THE North Australian Pastoral Co’s Wainui feedlot near Bowenville on Queensland eastern Darling Downs will expand its already large silage and grain farming footprint following the recent purchase of an adjoining irrigation property.
NAPCo has purchased Bandawing, a 760ha holding adjoining the Wainui Aggregation to its south-west, for $8.025 million. The additional property includes about 310ha of developed flood irrigation and 84ha under pivot, underpinned by an attractive mix of viable water rights. The sale price appears to be generally in line with other recent purchases in the district, valuer Herron Todd White says.
NAPCo already manages a 5000ha irrigated and dryland farming operation surrounding its 17,500 head Wainui feedlot, used mostly to produce silage for its own commodity shed, and also for sale to other nearby feedlots. The company grows anywhere from 20,000 to 30,000 tonnes of corn for summer silage each year, plus around 15,000t of winter silage, mostly barley. In total, it represents one of the biggest silage programs on the Darling Downs.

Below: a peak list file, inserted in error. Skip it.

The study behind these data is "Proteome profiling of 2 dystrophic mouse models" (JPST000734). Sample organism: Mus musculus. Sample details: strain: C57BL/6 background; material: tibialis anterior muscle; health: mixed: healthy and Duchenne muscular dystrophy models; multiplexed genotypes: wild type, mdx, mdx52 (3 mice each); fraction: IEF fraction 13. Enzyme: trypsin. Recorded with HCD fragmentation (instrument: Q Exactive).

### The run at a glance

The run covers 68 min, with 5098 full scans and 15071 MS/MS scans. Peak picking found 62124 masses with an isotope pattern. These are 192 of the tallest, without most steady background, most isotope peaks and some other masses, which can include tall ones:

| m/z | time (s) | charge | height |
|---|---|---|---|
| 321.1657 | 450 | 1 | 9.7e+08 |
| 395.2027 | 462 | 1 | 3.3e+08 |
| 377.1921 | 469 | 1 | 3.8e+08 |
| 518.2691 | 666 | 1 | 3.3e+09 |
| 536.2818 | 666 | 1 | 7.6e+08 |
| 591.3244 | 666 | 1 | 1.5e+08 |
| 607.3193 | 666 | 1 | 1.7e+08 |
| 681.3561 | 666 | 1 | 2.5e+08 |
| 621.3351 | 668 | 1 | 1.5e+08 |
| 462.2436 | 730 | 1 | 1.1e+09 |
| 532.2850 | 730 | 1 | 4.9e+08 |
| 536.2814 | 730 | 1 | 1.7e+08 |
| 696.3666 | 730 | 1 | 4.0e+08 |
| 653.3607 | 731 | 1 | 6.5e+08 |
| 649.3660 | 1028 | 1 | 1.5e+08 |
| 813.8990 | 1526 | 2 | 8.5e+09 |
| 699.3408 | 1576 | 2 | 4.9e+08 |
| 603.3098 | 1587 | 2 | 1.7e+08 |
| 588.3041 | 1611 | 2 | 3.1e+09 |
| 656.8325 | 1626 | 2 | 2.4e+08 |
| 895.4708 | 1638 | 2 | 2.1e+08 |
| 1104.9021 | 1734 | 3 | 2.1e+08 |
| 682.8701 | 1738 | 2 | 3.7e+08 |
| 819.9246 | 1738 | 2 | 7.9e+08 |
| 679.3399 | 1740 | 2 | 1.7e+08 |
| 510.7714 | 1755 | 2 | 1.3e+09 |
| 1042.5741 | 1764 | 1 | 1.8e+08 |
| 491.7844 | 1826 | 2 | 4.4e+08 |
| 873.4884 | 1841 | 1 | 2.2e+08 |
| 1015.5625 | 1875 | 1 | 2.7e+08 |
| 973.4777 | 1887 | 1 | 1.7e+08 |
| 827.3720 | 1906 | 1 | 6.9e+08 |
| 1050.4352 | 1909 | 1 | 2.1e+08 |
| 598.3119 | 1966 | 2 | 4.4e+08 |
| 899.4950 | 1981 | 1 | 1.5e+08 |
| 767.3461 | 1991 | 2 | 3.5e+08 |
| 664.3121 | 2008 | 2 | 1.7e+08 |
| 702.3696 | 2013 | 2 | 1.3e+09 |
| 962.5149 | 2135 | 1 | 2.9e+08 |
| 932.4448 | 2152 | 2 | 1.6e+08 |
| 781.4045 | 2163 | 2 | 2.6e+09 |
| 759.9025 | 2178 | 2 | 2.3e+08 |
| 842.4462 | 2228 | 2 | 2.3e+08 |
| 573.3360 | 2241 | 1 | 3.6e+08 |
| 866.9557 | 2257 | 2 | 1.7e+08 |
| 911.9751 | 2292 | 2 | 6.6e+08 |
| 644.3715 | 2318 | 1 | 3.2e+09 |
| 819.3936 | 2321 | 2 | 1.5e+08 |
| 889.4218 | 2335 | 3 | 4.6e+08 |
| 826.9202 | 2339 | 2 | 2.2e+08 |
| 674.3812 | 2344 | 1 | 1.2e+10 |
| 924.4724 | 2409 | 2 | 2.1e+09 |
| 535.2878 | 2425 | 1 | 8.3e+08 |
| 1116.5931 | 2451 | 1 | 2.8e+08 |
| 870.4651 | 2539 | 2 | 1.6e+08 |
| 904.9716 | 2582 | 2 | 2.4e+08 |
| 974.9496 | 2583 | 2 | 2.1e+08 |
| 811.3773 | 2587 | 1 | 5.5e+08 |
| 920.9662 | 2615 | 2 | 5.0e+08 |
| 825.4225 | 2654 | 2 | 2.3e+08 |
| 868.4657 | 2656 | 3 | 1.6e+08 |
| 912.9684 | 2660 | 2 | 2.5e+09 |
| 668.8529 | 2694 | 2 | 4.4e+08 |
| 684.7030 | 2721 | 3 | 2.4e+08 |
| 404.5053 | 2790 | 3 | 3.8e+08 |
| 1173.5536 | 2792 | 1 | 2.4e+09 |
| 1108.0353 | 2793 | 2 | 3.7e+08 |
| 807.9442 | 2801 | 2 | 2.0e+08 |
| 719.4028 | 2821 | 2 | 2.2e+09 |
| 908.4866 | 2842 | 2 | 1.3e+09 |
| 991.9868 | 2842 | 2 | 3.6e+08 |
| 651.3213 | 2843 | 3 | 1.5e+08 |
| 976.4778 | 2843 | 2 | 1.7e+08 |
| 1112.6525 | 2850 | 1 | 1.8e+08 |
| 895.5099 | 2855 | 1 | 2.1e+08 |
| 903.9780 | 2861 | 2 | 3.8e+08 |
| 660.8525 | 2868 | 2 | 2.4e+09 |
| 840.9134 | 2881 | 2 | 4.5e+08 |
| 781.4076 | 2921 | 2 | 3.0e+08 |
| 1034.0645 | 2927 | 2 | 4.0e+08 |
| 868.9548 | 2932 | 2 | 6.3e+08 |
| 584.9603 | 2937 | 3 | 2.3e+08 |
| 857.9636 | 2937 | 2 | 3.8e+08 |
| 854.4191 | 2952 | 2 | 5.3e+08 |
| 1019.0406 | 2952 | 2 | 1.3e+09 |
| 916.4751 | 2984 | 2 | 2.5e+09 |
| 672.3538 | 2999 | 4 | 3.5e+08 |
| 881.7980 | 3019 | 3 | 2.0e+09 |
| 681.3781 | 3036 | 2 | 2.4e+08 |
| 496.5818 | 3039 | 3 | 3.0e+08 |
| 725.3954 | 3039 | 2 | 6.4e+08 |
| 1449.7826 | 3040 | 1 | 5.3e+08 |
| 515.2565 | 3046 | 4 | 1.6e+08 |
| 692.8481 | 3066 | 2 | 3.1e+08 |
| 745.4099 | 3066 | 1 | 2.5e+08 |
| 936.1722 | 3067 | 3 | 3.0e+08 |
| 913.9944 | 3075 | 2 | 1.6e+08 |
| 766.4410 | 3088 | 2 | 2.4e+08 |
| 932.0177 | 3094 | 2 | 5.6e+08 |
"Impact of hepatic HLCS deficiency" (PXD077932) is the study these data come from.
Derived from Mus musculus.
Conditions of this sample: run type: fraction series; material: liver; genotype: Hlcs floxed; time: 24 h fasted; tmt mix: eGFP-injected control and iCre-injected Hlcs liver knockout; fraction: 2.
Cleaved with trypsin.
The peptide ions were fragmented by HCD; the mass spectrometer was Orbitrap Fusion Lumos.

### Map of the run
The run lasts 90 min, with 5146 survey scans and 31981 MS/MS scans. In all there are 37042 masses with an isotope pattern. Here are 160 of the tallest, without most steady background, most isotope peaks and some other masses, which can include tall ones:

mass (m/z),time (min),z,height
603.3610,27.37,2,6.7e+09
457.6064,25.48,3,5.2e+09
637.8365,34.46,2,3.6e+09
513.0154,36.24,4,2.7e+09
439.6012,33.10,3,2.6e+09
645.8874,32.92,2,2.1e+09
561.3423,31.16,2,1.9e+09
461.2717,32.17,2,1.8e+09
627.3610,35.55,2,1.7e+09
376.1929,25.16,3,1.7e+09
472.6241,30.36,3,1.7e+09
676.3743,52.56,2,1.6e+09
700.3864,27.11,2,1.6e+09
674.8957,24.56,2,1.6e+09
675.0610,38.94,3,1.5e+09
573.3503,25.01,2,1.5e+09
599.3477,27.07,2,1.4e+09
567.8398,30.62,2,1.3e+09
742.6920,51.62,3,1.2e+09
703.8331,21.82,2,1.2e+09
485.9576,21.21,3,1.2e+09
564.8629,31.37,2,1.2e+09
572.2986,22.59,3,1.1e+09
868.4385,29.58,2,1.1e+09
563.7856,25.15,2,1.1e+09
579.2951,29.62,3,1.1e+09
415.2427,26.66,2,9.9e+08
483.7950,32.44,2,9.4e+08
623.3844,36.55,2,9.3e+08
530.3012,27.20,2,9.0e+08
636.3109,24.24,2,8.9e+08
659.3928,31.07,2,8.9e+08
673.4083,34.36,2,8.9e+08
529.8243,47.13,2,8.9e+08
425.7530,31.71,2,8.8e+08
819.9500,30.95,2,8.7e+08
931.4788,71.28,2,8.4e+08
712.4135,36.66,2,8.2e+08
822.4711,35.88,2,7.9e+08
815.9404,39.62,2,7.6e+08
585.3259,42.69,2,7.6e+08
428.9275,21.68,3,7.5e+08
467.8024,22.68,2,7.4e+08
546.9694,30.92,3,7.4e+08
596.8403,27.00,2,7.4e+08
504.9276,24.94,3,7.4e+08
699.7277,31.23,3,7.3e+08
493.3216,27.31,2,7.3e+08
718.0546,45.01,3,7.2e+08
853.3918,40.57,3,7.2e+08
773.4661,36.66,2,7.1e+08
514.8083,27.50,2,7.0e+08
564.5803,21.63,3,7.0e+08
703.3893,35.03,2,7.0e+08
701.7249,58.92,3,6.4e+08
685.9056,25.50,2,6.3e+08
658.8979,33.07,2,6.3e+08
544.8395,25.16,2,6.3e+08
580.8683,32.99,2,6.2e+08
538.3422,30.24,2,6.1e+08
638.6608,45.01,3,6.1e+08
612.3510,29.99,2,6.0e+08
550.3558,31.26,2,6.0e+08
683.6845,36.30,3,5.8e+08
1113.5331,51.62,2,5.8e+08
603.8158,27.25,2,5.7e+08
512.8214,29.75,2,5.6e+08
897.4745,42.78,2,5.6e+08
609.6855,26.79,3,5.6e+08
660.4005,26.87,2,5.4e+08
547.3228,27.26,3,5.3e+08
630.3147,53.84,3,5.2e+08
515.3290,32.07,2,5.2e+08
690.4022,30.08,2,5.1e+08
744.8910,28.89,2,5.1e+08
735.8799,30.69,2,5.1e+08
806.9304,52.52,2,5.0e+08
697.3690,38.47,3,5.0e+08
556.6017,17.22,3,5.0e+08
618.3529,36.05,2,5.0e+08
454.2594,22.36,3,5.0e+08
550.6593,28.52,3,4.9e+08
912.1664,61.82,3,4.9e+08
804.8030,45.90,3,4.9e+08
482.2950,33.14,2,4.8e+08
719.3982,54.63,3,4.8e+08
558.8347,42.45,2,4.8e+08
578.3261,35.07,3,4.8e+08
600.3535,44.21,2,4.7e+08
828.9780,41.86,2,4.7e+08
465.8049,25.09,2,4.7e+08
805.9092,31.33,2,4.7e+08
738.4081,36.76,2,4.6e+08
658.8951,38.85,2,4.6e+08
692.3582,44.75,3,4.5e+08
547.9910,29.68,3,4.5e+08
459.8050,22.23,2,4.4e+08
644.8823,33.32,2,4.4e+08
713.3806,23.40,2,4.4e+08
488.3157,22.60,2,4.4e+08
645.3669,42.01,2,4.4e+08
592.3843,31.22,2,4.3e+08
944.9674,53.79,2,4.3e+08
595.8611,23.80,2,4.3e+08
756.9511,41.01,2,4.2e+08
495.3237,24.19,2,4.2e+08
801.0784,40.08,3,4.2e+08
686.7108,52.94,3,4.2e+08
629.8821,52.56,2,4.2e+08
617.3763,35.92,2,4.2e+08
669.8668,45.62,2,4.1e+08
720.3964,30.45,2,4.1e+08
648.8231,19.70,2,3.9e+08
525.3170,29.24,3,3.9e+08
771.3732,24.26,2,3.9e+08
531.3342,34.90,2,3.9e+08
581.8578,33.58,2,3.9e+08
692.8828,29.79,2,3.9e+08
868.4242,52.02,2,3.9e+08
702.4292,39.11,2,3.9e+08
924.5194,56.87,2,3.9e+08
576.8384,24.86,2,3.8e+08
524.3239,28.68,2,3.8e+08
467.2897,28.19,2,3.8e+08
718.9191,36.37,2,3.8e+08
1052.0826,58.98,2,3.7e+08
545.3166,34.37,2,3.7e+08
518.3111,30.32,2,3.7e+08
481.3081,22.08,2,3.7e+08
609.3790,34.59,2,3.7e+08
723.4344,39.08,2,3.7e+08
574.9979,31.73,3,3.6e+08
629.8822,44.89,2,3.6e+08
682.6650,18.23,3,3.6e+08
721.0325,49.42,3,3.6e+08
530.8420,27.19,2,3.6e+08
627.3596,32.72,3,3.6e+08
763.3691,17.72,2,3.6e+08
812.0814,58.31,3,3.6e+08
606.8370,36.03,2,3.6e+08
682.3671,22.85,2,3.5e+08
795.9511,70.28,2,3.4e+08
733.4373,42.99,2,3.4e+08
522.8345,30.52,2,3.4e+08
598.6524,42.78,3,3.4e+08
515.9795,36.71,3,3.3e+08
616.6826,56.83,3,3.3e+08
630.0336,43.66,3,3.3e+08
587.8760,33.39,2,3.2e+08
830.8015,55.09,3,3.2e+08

In it’s latest rural monthly property bulletin, Herron Todd White remarks on the strengthening irrigated farming country market in Southern Queensland, with a rush of sales evident over the course of the past few months.
Another recent example is Campbells, a 937ha holding at Tummaville, south of Brookstead and east of Millmerran, which sold recently for $12 million to Chinese interests, who have other holdings in the general region.
The Campbells holding is developed with 430ha of spray irrigation and a further 170ha of flood irrigation, again underpinned by a viable mix of water rights.
“This sale can best be described as fully-firm, especially given that some months ago when the property first came onto the market, the general expectation was somewhat less,” HTW’s Doug Knight said.
Mr Knight said there were still more unconfirmed sales in the region that are yet to filter through, however it was like a “light bulb has just been switched on,” he said.
“The attraction to the Inner Downs, in our opinion, appears to be that they just don’t make any more of this country, and investors heel the need to get a foothold. We expect that this will be the driver of further sales in the following months,” he said.